In December 2020, Ajmer Vidyut Vitran Nigam Limited (AVVNL) floated a tender for the development of distributed grid-connected solar systems under Component C of the PM-KUSUM programme. As per the tender document, 479 distributed solar systems would be installed at 29 select feeders in the AVVNL network on a turnkey basis. In the same month, Madhya Pradesh Urja Vikas Nigam Limited invited bids from developers for the installation of 100 MW of decentralised grid-connected solar power projects under Component A of the PM-KUSUM programme. The grid-connected projects were to range between 500 kW and 2 MW in generation capacity, and record a capacity utilisation factor of at least 15 per cent annually.

In November 2020, Meghalaya Power Distribution Corporation Limited invited EoIs for the development of 10 MW of solar projects under Component A of the PM-KUSUM programme. Developers were required to procure barren land and the necessary infrastructure, and facilitate connectivity from 33/11 kV substations.  Grid-connected or stilt-mounted projects were also to be set up with capacities ranging between 500 kW and 2 MW.

Finally, in September 2020, Central Electronics Limited issued a tender for setting up 1,707 solar pumps under Component C of the PM-KUSUM scheme. The pumps will be installed under Jaipur’s power discom.  The scope of work for the winning bidder will include design, survey, supply, installation, testing and commissioning, along with five years of comprehensive maintenance of solar PV systems, which are meant for the solarisation of grid-connected agricultural consumers.

Business models and outlook

Apart from supportive policies and capital subsidies, viable business models have contributed to the uptake of solar pumps in India. One such model is community-based solar irrigation, wherein a group of farmers form a joint liability group and buy a solar pump through a joint loan from the banks. This not only makes the pump affordable for the farmers, but also distributes the risk of payment default for the banks. Another is the shared-service model, wherein a renewable energy service company (RESCO) installs and operates a solar pump. All willing farmers in the region can then draw water using this pump by paying a minimum service charge to the RESCO. While the first model is more popular amongst larger farmers, the latter one is for marginal farmers who cannot buy a pump on their own. Further, RESCOs develop microgrids using solar pumps in certain remote regions that are still unconnected to the grid or have severely inadequate power supply. The surplus power from these microgrids can be used for lighting and other applications such as grinding and threshing. In addition, portable solar pumps are used in certain villages on a rotation basis.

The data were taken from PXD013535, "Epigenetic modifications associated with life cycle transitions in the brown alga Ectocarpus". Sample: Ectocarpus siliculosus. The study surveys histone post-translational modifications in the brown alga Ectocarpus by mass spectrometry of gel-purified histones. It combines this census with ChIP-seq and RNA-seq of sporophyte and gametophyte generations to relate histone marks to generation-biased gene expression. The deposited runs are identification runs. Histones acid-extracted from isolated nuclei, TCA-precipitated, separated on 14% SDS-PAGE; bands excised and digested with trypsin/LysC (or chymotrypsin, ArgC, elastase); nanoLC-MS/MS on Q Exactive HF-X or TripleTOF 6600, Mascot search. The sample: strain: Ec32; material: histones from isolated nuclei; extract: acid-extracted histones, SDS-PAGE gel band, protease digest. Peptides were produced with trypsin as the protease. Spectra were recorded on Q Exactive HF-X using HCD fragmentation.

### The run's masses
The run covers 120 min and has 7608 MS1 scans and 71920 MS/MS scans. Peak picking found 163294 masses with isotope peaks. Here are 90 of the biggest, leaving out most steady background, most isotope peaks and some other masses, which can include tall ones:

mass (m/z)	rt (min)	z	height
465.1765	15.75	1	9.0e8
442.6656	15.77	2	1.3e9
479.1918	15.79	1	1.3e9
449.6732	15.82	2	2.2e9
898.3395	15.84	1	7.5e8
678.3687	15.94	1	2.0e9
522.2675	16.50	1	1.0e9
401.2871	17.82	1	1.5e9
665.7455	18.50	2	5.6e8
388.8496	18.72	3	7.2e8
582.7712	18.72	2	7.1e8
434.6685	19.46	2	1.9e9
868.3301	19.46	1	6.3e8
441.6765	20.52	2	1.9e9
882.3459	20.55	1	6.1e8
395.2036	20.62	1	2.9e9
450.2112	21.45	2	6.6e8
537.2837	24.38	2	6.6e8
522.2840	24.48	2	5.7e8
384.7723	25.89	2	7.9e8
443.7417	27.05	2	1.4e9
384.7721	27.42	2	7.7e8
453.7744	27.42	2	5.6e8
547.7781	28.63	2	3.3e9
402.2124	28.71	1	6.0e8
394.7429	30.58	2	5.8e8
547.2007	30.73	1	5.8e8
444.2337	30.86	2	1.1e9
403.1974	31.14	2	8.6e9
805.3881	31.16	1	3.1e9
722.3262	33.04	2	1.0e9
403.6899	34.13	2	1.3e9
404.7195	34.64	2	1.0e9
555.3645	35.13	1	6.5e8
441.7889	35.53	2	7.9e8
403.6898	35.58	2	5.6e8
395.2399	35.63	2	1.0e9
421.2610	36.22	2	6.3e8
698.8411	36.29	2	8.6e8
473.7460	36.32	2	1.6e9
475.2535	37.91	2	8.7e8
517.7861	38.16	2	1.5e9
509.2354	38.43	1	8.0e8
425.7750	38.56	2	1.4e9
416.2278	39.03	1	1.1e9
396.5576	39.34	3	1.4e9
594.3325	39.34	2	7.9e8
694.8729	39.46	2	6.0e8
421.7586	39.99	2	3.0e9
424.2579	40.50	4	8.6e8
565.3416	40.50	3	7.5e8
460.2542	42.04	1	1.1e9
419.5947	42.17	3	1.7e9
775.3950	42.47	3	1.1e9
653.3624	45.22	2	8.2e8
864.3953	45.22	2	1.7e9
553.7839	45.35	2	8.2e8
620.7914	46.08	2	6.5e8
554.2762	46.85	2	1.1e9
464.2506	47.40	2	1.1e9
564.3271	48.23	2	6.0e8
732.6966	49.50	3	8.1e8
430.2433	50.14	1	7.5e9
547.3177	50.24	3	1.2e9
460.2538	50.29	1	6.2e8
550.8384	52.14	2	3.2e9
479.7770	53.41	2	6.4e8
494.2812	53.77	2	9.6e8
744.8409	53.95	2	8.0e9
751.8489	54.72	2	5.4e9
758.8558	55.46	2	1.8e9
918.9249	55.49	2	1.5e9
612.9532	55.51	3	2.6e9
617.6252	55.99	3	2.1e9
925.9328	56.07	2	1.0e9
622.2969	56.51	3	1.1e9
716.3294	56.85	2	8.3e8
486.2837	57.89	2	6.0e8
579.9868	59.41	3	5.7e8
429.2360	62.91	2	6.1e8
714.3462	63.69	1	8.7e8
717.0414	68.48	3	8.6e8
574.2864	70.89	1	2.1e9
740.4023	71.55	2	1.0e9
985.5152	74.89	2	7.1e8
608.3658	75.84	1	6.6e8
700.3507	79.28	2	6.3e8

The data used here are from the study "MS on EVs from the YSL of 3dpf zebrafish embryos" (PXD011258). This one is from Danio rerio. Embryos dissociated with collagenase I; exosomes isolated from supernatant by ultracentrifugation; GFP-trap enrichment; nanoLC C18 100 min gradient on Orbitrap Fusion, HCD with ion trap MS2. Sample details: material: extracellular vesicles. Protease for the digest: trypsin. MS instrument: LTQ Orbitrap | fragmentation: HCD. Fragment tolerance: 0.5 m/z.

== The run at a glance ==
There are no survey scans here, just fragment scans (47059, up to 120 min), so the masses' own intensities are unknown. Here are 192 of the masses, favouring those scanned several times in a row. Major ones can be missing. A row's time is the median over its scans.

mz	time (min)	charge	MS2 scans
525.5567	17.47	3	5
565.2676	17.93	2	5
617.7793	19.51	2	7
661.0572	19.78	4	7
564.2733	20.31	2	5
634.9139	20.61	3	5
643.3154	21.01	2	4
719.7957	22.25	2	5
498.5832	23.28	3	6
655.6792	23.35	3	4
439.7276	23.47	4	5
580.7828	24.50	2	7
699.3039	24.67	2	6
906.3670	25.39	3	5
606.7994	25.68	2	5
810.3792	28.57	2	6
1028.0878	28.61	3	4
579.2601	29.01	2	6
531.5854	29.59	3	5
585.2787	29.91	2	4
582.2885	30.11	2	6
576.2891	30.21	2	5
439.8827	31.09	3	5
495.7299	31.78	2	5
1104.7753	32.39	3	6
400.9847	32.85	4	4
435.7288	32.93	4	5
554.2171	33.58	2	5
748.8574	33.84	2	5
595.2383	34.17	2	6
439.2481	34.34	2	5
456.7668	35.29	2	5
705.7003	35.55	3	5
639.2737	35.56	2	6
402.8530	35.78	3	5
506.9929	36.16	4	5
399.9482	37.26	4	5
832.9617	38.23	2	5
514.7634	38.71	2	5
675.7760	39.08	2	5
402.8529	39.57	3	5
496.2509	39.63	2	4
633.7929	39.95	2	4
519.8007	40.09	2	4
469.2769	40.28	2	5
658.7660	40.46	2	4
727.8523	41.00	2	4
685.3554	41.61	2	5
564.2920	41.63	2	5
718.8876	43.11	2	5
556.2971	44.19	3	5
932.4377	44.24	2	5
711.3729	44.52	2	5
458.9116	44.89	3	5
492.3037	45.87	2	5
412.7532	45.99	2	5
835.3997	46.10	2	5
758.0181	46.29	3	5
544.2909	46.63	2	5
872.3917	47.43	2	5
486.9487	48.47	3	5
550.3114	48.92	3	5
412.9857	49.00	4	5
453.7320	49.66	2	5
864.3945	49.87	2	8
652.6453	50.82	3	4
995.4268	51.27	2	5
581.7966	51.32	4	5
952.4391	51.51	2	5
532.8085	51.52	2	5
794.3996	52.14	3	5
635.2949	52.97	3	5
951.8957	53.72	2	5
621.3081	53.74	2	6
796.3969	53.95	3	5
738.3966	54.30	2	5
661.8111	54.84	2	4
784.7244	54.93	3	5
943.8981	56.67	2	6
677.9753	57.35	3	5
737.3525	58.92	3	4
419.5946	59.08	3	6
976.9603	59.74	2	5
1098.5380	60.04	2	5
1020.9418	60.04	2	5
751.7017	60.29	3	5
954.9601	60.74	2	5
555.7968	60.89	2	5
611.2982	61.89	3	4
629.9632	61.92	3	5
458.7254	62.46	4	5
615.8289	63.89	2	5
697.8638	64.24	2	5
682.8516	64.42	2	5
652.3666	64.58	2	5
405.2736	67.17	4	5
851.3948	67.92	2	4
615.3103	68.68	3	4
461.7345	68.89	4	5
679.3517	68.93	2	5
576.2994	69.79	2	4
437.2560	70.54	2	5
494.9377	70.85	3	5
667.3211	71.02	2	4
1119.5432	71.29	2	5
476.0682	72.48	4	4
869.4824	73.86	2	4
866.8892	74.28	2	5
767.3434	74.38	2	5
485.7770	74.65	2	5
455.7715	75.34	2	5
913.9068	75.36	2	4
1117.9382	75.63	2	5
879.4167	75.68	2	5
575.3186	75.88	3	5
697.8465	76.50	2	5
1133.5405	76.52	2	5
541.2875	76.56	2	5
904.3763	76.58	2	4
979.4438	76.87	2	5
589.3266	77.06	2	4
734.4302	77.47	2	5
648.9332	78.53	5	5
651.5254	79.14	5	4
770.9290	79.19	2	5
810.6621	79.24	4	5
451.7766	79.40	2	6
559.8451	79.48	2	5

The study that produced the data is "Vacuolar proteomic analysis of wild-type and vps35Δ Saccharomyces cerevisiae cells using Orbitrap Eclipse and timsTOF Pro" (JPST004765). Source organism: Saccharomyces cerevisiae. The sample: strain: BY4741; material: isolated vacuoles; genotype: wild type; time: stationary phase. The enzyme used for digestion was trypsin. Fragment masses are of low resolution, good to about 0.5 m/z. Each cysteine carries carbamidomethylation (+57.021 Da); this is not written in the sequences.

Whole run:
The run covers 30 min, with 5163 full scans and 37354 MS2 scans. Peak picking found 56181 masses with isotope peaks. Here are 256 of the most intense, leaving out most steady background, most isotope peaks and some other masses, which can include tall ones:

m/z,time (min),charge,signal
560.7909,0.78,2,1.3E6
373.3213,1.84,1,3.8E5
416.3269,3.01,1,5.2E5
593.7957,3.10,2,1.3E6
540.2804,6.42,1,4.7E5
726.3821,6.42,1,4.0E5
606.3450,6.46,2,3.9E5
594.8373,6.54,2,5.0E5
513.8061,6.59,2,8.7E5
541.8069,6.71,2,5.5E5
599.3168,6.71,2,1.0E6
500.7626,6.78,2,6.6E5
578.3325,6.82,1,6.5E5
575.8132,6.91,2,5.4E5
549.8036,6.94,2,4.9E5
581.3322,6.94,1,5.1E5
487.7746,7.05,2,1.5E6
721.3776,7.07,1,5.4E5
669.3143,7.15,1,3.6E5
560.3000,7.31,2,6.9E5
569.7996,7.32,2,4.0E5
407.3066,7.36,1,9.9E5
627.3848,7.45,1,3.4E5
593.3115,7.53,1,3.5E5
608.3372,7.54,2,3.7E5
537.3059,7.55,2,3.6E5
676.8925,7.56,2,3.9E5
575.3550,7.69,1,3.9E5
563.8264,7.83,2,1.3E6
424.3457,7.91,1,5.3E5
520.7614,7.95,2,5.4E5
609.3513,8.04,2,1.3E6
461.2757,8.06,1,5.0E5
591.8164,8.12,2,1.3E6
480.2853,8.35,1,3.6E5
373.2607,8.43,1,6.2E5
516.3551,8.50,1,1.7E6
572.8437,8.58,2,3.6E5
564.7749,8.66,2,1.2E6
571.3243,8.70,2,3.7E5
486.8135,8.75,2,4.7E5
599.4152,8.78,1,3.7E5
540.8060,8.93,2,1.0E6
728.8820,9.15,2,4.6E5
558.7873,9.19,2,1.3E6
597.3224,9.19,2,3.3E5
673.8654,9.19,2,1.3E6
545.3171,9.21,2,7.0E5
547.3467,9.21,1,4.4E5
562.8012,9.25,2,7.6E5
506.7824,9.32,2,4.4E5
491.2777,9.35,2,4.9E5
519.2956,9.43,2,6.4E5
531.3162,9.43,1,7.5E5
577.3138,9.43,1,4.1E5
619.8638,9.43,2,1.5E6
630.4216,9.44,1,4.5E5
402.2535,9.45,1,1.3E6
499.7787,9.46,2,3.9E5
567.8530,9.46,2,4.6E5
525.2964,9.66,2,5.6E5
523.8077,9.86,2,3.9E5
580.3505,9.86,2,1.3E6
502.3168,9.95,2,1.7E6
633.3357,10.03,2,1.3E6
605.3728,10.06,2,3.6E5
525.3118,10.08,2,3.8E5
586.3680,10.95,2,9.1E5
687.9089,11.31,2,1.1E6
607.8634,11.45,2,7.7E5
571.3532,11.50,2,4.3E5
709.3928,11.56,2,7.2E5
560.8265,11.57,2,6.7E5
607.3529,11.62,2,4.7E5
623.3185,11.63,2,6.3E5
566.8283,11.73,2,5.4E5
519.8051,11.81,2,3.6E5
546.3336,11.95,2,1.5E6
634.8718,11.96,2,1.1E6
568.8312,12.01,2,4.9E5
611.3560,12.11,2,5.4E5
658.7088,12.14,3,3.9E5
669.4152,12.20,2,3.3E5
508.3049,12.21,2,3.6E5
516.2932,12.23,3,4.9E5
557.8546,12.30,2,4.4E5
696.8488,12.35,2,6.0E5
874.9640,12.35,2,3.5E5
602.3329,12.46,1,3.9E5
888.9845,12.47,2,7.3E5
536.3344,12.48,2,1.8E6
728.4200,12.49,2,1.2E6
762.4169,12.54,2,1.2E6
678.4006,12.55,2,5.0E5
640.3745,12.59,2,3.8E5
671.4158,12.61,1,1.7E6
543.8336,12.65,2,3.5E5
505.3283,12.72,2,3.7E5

Massive capital subsidies have been announced for solar pumps to reduce the upfront capital investment for farmers. However, the uptake has been quite limited vis-à-vis the actual farmer population in the country. One of the primary reasons is the lack of awareness amongst farmers in remote regions of the country. This is especially the case for marginal farmers, who might not have heard of such schemes. Even if they have, they might lack the means or knowledge to benefit from such programmes. Securing finance is a major issue for such farmers, as banks might hesitate in giving loans to them. In addition, lack of technical knowledge regarding operating a solar pump might create doubts in the minds even of more prosperous farmers.

These challenges, although small, need to be addressed urgently to increase the adoption of solar pumps across the country. Local governments, industries and grassroots-level organisations need to work together to create awareness amongst farmers, especially in remote regions. Farmers can be educated about the various benefits of solar pumping systems and given the basic technical knowledge to operate such systems, removing any fears regarding lack of expertise. In addition, they should be schooled on conserving ground water. Further, lending communities need to be sensitised, and attractive, uncomplicated financing schemes need to be developed for local lenders as well as farmers in villages. Already, local discoms have started issuing tenders for implementing large solar irrigation programmes, and this will help them in load management and reduce their financial burdens.

Going forward, political will, capacity building and awareness generation will be the key factors that would help realise the full benefits of government policies and business models for promoting solar pumps.